Case 2: An acquaintance (of sorts?) and her on again, off again boyfriend routinely break up when he makes a mistake that sets her off. If he is late for a date, she will accuse him of not caring about her and end the relationship. Her boyfriend, being generally patient and well meaning, will give her about a week to calm down before attempting to patch things up and continue with their relationship. Still, she tends to make a habit of being very hard and unrelenting on her boyfriends, struggling to keep relationships steady and consistent as a result.

Resolve: It is really difficult to build trust and intimacy with someone you often break up with. While dramatic and “revolving door” relationships might work for some, for most of the world population, in order to get to know someone well enough to stay with them, you need to be consistent.

In this case, while the boyfriend needs to take some responsibility here, working to find logical compromises with his girlfriend so his quirks are less irksome (hehe, that is a weird sentence, right?), my acquaintance is being entirely too overbearing and irrational to allow for the support/challenge dynamic to begin to take shape.

As a rule of thumb, try to remember that just because your partner loves and accepts you now does not mean you can abuse them or behave poorly and expect them to tough it out. If your partner is attempting to support you through your flaws and challenge them when appropriate, it is now your job to open your eyes and ears and get ready to make concessions & compromises for your needs.

While it’s totally fine to expect your date to be on time for dinner, movies, and meet ups, if he/she isn’t (on occasion), there is a way to express disappointment and frustration without losing composure or ending your relationship. Something as simple as taking a few deep breaths can be the difference between a discussion that goes somewhere meaningful and a fight that ends in tears.

Case 3: I once tried to break up with an ex because I was going through an episode of depression. While I am not formally diagnosed with clinical depression, there were times (especially in my late teens/early 20s) where a series of events would send me into a tailspin, causing me to be a real bummer to be around. I was sad, moody, lacked confidence, and made everything into a problem about my shortcomings. I focused on the negative and everything I didn’t have or couldn’t achieve. While my partner at the time did his best to work with and understand me, I refused to let him. He’d want to be there for me, offered to take me to therapy, bought me books about positive thinking, the works…and I shut him down at every turn. One night, after picking a fight over a school project I was working on, I told him that he should leave and not come back. I tried t make it seem like I was doing it for his own good, but he knew better. He knew that I was stuck feeling sorry for myself and that having him around meant I couldn’t keep making excuses for my misery.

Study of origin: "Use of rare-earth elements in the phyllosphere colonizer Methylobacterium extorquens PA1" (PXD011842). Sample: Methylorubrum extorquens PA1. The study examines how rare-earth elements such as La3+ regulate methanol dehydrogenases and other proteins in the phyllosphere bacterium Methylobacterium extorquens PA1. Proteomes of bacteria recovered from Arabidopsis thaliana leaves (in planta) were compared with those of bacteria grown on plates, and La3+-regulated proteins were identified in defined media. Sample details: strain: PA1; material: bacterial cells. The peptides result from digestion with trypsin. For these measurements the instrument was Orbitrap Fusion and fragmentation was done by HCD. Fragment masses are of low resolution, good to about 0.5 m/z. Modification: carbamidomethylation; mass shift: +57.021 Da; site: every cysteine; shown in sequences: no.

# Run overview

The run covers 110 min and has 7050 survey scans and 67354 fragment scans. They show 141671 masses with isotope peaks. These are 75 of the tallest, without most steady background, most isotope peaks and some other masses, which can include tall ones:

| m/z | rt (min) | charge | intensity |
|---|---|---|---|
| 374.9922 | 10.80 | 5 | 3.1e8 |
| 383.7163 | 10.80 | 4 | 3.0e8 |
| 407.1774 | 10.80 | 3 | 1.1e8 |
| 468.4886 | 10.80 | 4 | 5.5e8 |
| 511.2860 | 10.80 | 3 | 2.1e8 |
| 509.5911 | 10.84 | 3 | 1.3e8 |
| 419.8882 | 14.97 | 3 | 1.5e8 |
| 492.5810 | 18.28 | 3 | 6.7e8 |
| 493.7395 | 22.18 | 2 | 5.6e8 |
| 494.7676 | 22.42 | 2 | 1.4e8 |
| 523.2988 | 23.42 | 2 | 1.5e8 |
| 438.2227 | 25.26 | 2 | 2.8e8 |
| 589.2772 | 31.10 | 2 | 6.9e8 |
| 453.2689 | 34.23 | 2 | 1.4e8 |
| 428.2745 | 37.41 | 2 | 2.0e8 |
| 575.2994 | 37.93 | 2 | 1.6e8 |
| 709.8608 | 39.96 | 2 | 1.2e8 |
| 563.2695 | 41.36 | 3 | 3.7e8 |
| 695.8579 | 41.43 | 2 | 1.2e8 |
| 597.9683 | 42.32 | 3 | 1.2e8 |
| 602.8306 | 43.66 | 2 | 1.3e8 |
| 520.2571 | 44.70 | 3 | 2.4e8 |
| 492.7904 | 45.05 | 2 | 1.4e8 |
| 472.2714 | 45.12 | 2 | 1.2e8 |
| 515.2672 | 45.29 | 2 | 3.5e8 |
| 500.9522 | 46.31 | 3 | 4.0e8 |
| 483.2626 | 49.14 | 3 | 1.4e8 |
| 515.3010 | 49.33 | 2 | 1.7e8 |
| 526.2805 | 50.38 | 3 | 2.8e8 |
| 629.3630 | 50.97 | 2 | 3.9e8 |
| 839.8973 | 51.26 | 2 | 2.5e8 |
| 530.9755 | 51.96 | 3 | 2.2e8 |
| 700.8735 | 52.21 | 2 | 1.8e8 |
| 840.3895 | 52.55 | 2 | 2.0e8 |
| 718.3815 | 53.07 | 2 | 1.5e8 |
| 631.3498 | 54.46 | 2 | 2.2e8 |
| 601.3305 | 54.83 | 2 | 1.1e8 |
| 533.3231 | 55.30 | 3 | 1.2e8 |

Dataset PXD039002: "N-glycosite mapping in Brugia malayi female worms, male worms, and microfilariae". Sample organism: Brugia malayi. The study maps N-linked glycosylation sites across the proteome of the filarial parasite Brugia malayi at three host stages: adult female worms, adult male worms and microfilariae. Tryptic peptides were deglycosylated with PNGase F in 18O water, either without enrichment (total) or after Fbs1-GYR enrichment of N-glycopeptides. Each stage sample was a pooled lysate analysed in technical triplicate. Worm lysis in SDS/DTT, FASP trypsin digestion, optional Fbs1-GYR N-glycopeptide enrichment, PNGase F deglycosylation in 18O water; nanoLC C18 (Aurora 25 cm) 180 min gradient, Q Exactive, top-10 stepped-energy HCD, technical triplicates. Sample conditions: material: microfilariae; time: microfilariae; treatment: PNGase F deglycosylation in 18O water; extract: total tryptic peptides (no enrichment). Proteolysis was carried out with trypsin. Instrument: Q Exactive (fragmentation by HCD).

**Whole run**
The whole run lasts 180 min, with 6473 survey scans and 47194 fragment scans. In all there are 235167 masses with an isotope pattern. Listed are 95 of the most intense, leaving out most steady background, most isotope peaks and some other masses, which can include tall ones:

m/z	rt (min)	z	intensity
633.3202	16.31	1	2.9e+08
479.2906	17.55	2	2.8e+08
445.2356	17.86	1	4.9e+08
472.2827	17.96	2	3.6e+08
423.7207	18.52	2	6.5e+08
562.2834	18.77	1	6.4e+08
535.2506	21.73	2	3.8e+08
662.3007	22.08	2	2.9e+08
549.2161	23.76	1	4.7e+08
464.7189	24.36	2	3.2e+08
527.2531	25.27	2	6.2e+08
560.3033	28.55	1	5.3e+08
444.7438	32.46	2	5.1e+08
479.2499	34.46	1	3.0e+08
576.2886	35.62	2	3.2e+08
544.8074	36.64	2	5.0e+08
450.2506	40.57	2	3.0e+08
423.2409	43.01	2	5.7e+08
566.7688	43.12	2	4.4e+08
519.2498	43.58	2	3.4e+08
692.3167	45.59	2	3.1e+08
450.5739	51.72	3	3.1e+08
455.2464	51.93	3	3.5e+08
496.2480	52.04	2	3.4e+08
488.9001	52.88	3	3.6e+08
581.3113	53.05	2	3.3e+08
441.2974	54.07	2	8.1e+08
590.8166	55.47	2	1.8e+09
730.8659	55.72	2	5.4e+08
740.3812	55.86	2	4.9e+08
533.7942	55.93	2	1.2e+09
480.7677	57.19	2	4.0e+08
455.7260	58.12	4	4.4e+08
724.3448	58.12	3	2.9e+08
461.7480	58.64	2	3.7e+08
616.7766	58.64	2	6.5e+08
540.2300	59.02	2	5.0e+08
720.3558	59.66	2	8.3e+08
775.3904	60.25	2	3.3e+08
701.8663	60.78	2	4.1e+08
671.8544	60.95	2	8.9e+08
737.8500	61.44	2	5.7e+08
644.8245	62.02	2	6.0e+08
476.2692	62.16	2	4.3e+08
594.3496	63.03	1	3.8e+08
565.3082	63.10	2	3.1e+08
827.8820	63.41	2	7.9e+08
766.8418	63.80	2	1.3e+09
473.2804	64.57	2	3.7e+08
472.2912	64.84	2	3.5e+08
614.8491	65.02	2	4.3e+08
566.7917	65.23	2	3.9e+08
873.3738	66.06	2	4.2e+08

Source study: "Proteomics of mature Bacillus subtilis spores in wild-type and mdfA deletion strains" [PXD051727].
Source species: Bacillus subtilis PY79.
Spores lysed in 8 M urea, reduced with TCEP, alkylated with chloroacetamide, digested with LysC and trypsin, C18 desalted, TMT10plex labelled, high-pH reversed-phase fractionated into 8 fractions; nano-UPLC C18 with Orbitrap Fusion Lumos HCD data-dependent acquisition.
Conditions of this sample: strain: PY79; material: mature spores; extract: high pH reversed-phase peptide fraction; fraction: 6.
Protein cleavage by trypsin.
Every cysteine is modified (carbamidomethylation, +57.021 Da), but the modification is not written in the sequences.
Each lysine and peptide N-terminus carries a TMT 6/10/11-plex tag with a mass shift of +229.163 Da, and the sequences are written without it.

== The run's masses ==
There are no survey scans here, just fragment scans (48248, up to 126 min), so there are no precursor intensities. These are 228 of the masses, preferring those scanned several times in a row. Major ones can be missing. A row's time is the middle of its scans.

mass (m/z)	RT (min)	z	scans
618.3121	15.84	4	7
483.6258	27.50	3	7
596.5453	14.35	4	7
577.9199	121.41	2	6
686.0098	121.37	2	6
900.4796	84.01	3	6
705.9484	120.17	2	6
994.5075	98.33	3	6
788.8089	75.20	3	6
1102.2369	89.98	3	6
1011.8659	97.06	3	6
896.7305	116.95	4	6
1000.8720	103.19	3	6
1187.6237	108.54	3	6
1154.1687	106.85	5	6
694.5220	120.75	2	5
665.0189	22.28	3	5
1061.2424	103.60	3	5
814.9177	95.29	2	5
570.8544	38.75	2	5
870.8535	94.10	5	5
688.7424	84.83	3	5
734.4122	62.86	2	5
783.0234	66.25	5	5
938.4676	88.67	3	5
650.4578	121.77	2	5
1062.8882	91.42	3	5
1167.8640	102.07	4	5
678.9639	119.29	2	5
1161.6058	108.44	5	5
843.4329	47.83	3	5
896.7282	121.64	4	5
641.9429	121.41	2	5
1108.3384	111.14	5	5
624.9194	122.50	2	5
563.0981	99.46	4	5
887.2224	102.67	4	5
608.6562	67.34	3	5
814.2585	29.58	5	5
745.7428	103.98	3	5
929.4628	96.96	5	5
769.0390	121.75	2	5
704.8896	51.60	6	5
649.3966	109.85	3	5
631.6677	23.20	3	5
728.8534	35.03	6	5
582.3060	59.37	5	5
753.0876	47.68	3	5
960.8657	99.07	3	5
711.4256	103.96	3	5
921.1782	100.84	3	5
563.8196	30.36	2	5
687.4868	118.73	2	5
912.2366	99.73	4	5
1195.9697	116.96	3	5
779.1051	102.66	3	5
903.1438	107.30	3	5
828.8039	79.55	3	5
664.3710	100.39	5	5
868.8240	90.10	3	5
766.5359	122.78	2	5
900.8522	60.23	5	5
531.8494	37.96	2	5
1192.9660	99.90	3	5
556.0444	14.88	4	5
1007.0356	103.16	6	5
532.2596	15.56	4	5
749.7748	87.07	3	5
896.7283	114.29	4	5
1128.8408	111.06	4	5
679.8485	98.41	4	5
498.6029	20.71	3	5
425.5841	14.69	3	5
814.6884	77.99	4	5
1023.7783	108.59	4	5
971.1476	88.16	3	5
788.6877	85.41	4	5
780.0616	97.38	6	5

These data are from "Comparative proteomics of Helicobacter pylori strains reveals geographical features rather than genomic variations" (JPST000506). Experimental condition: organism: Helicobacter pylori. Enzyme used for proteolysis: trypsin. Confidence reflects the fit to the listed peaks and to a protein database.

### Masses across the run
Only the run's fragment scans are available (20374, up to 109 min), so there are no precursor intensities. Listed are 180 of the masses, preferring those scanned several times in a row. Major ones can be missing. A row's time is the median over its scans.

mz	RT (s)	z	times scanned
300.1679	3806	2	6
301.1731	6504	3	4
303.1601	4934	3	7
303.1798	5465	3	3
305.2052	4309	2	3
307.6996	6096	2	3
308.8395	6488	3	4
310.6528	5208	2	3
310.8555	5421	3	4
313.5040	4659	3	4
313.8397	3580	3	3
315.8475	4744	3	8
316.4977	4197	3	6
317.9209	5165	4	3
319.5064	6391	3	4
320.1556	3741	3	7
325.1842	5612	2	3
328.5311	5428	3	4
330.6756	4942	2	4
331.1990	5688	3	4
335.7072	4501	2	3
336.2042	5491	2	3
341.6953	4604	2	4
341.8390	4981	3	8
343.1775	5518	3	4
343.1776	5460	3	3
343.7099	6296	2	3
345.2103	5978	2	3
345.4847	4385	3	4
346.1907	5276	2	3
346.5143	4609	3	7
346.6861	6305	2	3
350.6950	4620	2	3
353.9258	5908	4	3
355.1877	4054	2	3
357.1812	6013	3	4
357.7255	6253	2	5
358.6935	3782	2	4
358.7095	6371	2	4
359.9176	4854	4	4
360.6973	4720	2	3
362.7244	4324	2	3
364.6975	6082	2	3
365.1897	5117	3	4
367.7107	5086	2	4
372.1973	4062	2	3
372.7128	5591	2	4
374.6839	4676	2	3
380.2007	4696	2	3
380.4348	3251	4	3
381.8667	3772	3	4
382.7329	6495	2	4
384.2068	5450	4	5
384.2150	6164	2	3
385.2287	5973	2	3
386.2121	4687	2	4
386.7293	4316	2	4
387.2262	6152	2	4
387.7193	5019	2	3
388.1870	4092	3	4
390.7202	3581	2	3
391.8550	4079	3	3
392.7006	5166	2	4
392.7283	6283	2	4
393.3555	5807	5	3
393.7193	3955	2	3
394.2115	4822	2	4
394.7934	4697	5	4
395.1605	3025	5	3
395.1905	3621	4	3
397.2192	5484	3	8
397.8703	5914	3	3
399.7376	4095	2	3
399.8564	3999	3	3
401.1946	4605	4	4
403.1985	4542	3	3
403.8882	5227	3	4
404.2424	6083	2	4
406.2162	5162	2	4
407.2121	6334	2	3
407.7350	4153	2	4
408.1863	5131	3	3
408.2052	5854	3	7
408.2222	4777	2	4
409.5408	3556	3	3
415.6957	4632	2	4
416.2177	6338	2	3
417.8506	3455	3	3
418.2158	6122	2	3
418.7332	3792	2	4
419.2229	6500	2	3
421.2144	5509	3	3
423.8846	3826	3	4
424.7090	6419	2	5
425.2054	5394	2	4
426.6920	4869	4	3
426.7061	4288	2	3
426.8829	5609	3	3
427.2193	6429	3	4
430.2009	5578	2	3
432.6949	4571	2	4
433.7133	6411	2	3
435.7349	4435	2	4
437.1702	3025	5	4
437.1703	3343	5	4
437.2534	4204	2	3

Resolve: Depression might be a bad example because, as we know, no one can help feeling depressed or falling into a depressed state. If depression, anxiety, sadness, etc, is a temporary element in your relationship and is something that you and your partner can work though, then this advice doesn’t apply. Keep accepting and loving your mate, supporting them through their trials, and pushing them to do more when you know they are capable of it.

However, if mental health issues are getting in the way of your relationship for a long period of time, or the affected member begins pushing you away, then it is time to reevaluate your  positions. While my boyfriend was wonderful during this time, I still couldn’t accept his love and help. I made things unnecessarily difficult for him. Even though he stuck it out, after a certain point, I wouldn’t have blamed him if he just couldn’t anymore.

Irrational behavior, whether intentional or a symptom of deeper problems, is still challenging and hard to cope with. Contending with someone who is unwell and refuses to make efforts to get better makes the highs and lows seem like endless valleys. It isn’t fair to your partner if you’re putting them through that (without making efforts to help yourself), and it isn’t fair to you if you’re trying to be there for someone whose unwilling to help themselves. Staying in these types of relationships is 100% okay as long as no one is being damaged in the process. The second that concept changes, so must the terms of your relationship.

With the exception of genuinely nasty humans, at the end of the day, no one is really at fault in these instances. The irrational person in the relationship is responding to a stressor in the best way that he/she knows how and the partner is doing their best to cope with and respond to that. No matter what stage of your relationship you’re in, communication (ding ding! I said it again!) is always key! Let your partner know if something they do or say really hurts you. Talk to them when you are feeling misunderstood, under-appreciated, or uncared for. If the relationship is good, you will work through these problems much faster with honesty.

Finally, and you know I have to say it because I wouldn’t be me if I didn’t, don’t be scared to call in a professional for those times when you’re unsure if you can navigate the storm alone. Relationships don’t have to be toxic or poison when we make the choice to be and do better.

Until Next Time,

Carry on Wifeys!


Ms. Renai

🙂 ❤